Transplanted brain cells repair MS damage in mice

When researchers transplanted specific human brain cells into animal models of multiple sclerosis and other white matter diseases, the cells repaired damage and restored function, according to a new study.

The study provides one of the final pieces of scientific evidence necessary to advance this treatment strategy to clinical trials.

“These findings demonstrate that through the transplantation of human glial cells, we can effectively achieve remyelination in the adult brain,” says lead author Steve Goldman, professor of neurology and neuroscience at the University of Rochester Medical Center and co-director of the Center for Translational Neuromedicine.

“These findings have significant therapeutics implications and represent a proof-of-concept for future clinical trials for multiple sclerosis and potential other neurodegenerative diseases.”

As reported in Cell Reports, the findings represent the culmination of more than 15 years of research understanding support cells found in the brain called glia, how the cells develop and function, and their role in neurological disorders.

Goldman’s lab has developed techniques to manipulate the chemical signaling of embryonic and induced pluripotent stem cells to create glia. A subtype of these, called glial progenitor cells, gives rise to the brain’s main support cells, astrocytes and oligodendrocytes, which play important roles in the health and signaling function of nerve cells.

In multiple sclerosis, an autoimmune disorder, glial cells are lost during the course of the disease. Specifically, the immune system attacks oligodendrocytes. These cells make a substance called myelin, which, in turn, produce the “insulation” that allows neighboring nerve cells to communicate with one another.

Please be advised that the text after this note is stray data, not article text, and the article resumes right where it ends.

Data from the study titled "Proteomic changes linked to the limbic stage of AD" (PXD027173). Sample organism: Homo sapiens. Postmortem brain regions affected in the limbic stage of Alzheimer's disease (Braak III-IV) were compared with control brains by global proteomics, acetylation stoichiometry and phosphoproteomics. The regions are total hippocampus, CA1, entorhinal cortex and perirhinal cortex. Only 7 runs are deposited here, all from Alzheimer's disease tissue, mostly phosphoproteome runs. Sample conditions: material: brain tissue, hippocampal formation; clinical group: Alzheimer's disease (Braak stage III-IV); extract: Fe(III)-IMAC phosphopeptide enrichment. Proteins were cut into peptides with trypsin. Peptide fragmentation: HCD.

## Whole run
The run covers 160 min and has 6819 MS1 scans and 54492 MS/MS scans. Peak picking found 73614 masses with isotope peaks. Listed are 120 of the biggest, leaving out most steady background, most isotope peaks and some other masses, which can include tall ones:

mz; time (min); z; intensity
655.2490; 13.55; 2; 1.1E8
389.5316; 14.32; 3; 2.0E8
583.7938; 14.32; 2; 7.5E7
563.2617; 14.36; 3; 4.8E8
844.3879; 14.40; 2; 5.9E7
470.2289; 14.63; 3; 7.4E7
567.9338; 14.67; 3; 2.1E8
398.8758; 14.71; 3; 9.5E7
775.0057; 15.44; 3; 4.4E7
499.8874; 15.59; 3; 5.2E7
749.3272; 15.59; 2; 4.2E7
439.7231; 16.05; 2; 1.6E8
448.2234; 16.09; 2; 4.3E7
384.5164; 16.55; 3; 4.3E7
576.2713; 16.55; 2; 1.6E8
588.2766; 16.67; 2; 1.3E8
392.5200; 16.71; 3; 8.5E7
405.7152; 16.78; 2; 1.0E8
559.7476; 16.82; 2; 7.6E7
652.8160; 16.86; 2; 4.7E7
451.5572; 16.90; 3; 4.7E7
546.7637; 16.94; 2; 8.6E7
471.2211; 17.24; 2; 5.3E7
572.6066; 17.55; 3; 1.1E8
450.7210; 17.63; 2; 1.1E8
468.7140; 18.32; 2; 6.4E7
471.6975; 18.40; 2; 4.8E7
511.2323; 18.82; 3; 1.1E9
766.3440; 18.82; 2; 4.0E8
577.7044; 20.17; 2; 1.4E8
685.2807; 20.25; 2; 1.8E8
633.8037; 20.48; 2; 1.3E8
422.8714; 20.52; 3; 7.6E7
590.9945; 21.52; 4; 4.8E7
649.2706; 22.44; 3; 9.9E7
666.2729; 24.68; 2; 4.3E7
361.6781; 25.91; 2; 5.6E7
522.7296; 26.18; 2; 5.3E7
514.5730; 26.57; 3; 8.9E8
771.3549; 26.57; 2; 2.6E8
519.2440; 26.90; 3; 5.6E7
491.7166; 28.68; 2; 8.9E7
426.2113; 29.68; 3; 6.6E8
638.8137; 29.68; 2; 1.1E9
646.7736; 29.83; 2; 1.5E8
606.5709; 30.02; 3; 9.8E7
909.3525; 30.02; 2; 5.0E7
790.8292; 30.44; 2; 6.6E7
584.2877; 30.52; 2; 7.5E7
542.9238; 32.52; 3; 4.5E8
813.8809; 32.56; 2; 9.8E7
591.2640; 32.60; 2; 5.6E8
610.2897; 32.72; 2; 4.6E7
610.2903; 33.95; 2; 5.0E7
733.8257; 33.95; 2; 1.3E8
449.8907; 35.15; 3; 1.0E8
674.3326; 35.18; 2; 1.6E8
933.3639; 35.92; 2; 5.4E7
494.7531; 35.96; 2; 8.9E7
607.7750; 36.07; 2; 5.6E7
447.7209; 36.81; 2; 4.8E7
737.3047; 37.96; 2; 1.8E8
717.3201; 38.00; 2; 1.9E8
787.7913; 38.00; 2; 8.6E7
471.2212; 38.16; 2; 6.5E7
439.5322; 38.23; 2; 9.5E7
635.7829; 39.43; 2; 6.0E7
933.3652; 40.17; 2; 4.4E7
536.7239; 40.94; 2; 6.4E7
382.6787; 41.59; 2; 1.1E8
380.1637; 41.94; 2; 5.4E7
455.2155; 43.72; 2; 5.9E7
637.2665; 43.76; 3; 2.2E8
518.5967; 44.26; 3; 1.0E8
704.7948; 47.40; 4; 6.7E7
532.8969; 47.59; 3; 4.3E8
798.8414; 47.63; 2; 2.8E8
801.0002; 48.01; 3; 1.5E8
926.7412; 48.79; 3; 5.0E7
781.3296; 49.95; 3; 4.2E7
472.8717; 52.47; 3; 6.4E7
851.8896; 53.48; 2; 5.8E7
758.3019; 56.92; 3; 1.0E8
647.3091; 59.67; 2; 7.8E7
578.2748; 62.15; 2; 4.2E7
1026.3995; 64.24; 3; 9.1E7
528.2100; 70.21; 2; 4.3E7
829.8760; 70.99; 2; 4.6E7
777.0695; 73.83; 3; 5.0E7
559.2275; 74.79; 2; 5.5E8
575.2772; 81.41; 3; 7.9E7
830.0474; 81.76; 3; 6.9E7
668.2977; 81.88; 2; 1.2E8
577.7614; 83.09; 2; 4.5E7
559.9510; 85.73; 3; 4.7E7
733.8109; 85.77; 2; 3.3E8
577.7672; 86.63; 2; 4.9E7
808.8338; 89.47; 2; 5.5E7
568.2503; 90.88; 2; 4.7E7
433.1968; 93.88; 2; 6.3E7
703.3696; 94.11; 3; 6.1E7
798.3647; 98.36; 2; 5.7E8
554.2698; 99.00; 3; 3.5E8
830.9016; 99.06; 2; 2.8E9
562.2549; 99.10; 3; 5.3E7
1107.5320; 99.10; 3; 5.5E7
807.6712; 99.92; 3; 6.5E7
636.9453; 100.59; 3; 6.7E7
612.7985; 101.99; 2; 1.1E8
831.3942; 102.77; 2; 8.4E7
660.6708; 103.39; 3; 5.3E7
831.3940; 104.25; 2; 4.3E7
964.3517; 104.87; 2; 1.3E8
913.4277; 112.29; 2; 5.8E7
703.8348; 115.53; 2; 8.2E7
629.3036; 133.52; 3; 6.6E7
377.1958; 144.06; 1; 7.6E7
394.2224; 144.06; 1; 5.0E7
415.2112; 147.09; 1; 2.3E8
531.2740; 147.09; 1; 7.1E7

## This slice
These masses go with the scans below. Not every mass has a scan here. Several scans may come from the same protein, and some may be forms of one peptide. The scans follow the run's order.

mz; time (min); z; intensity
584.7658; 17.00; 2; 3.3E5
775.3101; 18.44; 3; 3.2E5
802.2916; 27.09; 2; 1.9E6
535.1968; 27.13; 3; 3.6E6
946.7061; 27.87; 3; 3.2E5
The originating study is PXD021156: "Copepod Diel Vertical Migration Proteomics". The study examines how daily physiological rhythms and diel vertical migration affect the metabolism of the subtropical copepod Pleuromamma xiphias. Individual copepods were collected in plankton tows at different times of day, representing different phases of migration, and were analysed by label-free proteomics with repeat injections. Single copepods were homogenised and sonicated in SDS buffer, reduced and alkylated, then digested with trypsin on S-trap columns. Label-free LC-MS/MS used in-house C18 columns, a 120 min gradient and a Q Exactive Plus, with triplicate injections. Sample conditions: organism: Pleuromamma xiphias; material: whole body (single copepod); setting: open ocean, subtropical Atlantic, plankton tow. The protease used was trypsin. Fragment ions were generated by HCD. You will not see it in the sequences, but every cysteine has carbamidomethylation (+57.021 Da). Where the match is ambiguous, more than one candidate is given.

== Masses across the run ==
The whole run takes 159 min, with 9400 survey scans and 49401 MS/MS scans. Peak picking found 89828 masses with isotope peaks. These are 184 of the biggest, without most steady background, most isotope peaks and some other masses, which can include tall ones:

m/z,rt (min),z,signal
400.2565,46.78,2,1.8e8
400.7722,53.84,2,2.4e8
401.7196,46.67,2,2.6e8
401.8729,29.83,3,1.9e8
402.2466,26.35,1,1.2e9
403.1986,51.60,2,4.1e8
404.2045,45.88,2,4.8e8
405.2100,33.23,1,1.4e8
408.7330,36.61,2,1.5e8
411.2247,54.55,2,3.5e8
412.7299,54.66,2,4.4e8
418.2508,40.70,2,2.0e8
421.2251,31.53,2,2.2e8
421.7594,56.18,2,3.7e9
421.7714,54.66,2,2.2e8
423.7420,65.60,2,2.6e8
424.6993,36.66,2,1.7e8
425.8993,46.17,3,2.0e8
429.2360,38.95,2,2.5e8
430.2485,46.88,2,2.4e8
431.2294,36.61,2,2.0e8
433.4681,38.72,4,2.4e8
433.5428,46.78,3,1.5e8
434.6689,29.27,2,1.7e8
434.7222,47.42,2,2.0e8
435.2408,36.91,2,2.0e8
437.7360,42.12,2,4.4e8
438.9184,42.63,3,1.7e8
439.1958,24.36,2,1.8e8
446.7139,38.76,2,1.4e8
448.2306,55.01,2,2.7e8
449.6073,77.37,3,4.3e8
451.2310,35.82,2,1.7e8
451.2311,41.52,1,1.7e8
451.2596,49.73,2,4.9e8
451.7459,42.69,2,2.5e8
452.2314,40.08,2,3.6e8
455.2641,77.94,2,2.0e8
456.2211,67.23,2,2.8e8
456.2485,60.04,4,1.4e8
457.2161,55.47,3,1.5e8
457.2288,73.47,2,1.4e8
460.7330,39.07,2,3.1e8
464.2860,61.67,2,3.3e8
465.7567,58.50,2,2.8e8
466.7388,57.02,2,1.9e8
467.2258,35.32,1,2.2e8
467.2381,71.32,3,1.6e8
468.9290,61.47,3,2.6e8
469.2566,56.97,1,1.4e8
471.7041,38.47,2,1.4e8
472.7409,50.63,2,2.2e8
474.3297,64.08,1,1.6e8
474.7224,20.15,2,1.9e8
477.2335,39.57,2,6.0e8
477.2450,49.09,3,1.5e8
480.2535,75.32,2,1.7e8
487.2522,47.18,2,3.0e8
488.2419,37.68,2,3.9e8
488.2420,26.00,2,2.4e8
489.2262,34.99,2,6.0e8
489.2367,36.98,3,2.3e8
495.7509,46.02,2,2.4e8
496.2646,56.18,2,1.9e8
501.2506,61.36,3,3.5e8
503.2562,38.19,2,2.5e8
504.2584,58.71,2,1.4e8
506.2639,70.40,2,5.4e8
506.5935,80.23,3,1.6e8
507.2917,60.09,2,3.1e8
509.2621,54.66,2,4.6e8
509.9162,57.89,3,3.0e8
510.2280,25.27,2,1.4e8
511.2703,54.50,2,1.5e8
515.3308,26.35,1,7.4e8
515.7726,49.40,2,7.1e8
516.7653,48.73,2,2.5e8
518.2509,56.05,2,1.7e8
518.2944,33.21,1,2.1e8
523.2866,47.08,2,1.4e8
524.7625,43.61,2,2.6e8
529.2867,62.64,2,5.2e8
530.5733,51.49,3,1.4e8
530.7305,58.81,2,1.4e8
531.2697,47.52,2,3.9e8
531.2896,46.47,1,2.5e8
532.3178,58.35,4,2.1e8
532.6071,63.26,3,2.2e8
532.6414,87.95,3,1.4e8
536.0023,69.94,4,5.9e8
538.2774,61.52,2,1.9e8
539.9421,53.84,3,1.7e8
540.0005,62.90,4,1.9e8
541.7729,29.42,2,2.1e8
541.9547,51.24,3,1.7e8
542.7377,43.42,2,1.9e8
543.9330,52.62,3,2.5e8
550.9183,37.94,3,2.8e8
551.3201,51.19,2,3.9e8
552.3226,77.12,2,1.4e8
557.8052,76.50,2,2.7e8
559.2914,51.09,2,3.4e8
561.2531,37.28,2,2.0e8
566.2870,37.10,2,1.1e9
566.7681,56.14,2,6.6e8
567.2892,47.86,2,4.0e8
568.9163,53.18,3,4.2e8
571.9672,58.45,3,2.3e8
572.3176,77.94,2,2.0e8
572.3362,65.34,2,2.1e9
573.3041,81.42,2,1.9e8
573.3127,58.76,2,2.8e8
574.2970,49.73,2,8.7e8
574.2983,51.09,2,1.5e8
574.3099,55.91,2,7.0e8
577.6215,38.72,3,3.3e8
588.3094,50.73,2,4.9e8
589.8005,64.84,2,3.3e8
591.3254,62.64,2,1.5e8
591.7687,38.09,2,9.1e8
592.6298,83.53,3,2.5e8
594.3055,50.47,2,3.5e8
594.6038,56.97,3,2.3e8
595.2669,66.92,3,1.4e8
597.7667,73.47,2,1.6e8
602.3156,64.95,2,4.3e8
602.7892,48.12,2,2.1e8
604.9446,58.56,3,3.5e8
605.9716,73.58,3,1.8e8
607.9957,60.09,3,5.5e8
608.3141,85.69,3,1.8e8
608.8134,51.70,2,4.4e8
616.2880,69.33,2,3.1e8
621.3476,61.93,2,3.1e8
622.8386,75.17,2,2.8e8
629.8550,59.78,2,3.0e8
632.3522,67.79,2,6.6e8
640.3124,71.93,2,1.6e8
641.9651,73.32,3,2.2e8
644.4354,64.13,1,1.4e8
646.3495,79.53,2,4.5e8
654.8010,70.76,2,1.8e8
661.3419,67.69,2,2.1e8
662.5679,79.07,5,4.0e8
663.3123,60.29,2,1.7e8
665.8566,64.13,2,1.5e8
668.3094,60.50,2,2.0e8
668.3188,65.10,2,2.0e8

As myelin is lost during disease, signals between nerve cells become disrupted, which results in the loss of function reflected in the sensory, motor, and cognitive deficits.

In the early stages of the disease, referred to as relapsing multiple sclerosis, oligodendrocytes replenish the lost myelin. However, over time these cells become exhausted, can no longer serve this function, and the disease becomes progressive and irreversible.

In the new study, Goldman’s lab showed that when researchers transplanted human glia progenitor cells into adult mouse models of progressive multiple sclerosis, the cells migrated to where the brain needed them, created new oligodendrocytes, and replaced the lost myelin.

The study also shows that this process of remyelination restored motor function in the mice. The researchers believe this approach could also apply to other neurological disorders, such as pediatric leukodystrophies—childhood hereditary diseases in which myelin fails to develop—and certain types of stroke affecting the white matter in adults.

A University of Rochester start-up company Oscine Therapeutics, is in the process of developing the research. The company’s experimental transplant therapy for multiple sclerosis and other glial diseases, such as Huntington’s disease, is currently under early FDA review for clinical trials. Goldman is the scientific founder, an officer, and holds equity in the company.

The National Institute of Neurological Disorders and Stroke, the Dr. Miriam and Sheldon G. Adelson Medical Research Foundation, the Mathers Charitable Foundation, the New York Stem Cell Research Program, the Oscine Corporation, and Sana Biotechnology funded the work.

Goldman also holds an appointment at the University of Copenhagen. The Novo Nordisk Foundation and the Lundbeck Foundation supports his work there.

Source: University of Rochester